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Russia’s Informal Economy Growing to Record Levels

In 2016, employment in the informal sector of Russia’s economy set a record level for the last 10 years.In 2016, employment in the informal sector of Russia’s economy set a record level for the last 10 years.

On a monthly basis YouDo.com registers more than 40,000 self-employed people looking for work or just extra earnings in Moscow and St. Petersburg alone.

Twenty-six-year-old Muscovite Maxim Krylov used to earn extra money driving a taxi at night. But with the rise of the Uber and Yandex.taxi apps two years ago, he started working as a taxi driver full-time. “Before, I would wait around for hours for an order, but now there’s no dead time–the orders are coming in non-stop. I can drive around my neighborhood the whole day,” says Krylov, rbth.com reported.

Krylov says he now earns up to 40,000 rubles a week (over $700). According to law, he has to register as an individual entrepreneur and pay income tax, but for now he prefers not to do it. He’s registered with a taxi application as a driver, which means he doesn’t have to officially register himself as an individual entrepreneur—or pay tax. This helps as he’s saving for a mortgage.

In 2016, employment in the informal sector of Russia’s economy set a record level for the last 10 years, reports Rosstat, the Russian Statistics Agency.

Rosstat believes that the informal employment category consists of those people who work in enterprises that are not registered as a legal entity, that is, the self-employed, farmers, individual entrepreneurs, and people whom they hire. Family members who help the family business or a business belonging to a relative are also included.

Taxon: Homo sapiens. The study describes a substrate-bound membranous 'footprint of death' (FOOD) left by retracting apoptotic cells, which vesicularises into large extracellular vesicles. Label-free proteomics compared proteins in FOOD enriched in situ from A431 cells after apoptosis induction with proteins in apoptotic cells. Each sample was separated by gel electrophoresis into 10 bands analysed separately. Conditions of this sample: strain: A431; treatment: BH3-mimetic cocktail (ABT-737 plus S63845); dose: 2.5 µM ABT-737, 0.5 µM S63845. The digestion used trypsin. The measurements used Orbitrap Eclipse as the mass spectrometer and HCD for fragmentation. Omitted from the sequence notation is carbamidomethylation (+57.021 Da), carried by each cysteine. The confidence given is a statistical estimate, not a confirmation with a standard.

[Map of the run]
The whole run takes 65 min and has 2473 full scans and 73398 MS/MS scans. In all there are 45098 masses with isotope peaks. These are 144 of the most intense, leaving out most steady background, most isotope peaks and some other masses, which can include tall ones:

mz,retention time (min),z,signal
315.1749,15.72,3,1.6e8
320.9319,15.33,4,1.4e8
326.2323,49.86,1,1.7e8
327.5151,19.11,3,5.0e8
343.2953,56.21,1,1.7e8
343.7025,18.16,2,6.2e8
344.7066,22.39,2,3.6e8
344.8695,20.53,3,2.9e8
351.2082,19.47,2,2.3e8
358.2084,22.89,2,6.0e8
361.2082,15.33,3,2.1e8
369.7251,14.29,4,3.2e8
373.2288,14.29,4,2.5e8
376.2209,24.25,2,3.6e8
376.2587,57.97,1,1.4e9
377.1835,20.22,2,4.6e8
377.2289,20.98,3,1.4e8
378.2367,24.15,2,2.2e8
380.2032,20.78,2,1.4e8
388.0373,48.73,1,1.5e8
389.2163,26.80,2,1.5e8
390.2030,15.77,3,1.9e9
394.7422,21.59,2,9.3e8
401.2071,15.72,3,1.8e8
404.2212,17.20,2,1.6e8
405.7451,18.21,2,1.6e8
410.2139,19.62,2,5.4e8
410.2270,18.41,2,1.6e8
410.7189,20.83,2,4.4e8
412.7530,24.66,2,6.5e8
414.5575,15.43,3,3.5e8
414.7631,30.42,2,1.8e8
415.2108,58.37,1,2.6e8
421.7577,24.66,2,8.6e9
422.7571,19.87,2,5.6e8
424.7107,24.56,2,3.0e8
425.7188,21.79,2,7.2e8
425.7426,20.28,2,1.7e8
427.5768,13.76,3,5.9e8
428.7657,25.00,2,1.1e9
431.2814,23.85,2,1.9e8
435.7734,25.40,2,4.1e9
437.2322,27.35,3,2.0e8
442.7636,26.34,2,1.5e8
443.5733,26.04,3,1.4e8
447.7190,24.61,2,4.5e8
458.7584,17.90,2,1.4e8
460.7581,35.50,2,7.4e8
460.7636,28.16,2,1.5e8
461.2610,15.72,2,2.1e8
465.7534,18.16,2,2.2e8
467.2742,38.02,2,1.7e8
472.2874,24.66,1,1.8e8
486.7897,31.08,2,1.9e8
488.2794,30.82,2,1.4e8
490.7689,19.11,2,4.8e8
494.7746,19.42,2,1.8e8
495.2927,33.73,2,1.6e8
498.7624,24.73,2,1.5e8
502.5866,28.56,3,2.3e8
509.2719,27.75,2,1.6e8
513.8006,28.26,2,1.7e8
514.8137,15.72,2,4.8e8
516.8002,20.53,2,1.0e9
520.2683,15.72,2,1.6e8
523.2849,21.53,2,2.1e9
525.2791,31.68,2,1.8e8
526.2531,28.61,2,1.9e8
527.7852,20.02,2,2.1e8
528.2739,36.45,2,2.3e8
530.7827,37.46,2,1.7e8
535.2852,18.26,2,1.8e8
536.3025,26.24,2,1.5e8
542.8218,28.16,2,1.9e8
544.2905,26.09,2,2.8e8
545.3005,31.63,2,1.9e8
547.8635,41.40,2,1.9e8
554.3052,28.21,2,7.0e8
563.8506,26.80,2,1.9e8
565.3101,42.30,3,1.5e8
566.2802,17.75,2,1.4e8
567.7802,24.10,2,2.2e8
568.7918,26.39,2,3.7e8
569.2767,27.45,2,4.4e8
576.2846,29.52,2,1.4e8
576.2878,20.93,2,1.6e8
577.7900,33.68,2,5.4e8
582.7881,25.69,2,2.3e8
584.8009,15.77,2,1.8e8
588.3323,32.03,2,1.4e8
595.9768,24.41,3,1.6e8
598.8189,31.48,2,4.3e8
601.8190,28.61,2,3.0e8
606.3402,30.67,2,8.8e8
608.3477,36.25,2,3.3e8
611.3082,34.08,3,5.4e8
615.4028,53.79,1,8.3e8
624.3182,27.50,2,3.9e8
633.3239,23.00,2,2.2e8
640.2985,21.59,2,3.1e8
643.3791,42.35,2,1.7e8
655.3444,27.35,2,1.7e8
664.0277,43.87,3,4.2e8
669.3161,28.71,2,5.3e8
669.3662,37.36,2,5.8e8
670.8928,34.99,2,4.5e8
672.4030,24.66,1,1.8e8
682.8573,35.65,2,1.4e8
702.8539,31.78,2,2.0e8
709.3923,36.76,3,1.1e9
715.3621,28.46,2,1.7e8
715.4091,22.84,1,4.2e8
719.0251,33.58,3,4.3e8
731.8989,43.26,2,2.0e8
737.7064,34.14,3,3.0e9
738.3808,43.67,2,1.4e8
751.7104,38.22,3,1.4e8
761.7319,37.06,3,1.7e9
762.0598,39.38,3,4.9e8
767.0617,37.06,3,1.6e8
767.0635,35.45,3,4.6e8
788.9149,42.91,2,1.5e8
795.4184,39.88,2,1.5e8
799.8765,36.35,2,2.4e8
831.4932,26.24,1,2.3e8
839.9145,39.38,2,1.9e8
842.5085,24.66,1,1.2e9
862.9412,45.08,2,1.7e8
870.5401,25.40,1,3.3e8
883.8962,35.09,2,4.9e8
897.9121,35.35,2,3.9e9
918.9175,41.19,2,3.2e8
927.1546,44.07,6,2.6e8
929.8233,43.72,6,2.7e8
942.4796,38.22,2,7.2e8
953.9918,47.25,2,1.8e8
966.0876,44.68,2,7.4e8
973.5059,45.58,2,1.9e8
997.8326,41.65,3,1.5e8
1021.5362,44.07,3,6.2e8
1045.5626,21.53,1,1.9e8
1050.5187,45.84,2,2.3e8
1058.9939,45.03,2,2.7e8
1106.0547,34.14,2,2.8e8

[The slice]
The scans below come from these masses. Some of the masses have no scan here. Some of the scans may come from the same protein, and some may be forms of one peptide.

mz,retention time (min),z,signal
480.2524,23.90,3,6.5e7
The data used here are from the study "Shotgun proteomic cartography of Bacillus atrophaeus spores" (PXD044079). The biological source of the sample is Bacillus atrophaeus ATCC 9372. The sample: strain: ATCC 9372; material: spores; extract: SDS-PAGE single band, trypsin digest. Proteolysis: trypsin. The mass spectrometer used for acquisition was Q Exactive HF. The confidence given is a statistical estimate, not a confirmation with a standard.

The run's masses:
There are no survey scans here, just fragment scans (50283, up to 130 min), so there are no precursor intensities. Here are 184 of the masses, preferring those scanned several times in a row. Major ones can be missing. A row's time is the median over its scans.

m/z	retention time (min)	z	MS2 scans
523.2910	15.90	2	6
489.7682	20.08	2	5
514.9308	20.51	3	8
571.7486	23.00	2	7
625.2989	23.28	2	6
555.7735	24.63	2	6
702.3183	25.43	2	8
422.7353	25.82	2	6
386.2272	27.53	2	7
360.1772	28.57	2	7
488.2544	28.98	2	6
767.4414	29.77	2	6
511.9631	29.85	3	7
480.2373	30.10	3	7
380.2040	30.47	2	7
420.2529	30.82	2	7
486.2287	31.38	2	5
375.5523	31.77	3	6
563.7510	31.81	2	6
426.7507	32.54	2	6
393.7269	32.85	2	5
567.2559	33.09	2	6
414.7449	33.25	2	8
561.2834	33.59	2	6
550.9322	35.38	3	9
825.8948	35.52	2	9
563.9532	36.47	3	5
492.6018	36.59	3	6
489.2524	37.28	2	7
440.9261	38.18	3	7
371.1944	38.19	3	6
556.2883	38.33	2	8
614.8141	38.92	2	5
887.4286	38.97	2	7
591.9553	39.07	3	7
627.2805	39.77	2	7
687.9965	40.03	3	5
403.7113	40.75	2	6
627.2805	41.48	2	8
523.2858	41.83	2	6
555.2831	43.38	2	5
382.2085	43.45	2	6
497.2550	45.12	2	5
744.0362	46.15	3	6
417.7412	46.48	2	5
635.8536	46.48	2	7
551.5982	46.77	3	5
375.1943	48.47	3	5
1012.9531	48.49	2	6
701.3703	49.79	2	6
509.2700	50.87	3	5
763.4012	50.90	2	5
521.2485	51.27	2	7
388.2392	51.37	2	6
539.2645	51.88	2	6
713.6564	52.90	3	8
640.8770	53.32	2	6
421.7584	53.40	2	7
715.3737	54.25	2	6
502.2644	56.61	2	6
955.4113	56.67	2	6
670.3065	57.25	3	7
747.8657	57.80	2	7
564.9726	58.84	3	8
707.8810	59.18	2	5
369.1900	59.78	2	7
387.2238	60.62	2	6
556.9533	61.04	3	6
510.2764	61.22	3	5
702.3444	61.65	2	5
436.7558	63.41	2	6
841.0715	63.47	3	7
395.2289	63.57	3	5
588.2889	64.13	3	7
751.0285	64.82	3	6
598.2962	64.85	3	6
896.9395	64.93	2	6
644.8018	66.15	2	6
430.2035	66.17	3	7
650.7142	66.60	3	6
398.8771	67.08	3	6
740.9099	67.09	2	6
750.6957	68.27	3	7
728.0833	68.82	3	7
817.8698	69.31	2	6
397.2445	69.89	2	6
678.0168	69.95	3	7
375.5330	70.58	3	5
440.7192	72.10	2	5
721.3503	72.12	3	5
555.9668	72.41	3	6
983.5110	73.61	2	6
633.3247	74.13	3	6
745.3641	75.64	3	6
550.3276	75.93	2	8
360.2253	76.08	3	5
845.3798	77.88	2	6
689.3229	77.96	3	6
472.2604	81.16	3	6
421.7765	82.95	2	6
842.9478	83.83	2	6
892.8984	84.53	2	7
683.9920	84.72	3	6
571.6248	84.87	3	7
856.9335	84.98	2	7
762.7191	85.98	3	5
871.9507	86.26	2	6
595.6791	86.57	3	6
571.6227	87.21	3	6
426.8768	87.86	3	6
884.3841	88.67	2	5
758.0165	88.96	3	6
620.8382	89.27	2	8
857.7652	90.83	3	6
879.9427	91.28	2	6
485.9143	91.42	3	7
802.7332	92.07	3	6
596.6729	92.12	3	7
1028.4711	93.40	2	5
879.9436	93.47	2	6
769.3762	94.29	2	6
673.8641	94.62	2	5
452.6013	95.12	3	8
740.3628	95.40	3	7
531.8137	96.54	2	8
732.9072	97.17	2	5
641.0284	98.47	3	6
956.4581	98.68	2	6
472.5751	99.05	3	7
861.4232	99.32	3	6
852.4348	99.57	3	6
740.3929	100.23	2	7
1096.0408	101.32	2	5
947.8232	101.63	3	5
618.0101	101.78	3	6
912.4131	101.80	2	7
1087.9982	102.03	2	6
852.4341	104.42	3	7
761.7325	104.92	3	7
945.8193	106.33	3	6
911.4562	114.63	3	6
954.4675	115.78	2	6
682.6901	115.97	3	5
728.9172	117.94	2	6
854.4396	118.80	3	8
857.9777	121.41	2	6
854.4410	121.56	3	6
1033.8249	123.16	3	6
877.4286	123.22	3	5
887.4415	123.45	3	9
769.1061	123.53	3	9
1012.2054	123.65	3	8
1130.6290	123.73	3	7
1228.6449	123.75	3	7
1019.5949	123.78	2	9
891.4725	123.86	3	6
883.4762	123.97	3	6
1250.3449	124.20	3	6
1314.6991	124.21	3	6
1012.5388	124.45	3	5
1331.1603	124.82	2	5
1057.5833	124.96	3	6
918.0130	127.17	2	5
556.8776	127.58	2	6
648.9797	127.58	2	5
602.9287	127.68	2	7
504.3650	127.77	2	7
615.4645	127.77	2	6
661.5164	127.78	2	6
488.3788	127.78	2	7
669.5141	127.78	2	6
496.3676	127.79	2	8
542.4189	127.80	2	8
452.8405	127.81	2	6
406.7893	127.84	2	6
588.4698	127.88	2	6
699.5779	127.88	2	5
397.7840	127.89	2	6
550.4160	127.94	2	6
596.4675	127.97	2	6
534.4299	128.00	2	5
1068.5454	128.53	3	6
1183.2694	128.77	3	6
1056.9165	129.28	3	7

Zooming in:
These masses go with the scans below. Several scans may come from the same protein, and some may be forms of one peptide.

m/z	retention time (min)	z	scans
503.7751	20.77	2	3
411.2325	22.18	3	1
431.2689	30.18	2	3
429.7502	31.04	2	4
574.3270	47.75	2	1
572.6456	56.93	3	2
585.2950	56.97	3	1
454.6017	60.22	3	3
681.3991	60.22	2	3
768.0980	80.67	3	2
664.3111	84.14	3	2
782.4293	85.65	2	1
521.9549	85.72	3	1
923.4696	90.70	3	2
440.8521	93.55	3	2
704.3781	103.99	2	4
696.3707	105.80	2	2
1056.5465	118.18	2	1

The informal economy employed 15.4 million people in 2016. This is 21.2% of the total number of people employed in Russia.

However, the Russian Presidential Academy of National Economy and Public Administration estimates that the informal labor market in Russia consists of 30 million people, 21.7 million of whom either combine official employment with informal earnings, or receive a part of their salary unofficially, “in envelopes”.

According to the Russian Finance Ministry, the volume of informal salaries in the country is estimated at 12 trillion rubles ($200 billion), which is 10-13% of the GDP.

In the words of Sergei Khestanov, from the RANEPA Department of Financial Markets and Financial Engineering, the main factor for the growth of informal employment is the combination of the fall of the citizens’ real income and the strengthening of fiscal pressure. “Although income tax in Russia is 13%, the level of the total fiscal burden in the country is rather high, more than 30%, which results in the growth of informal employment,” he explains.

 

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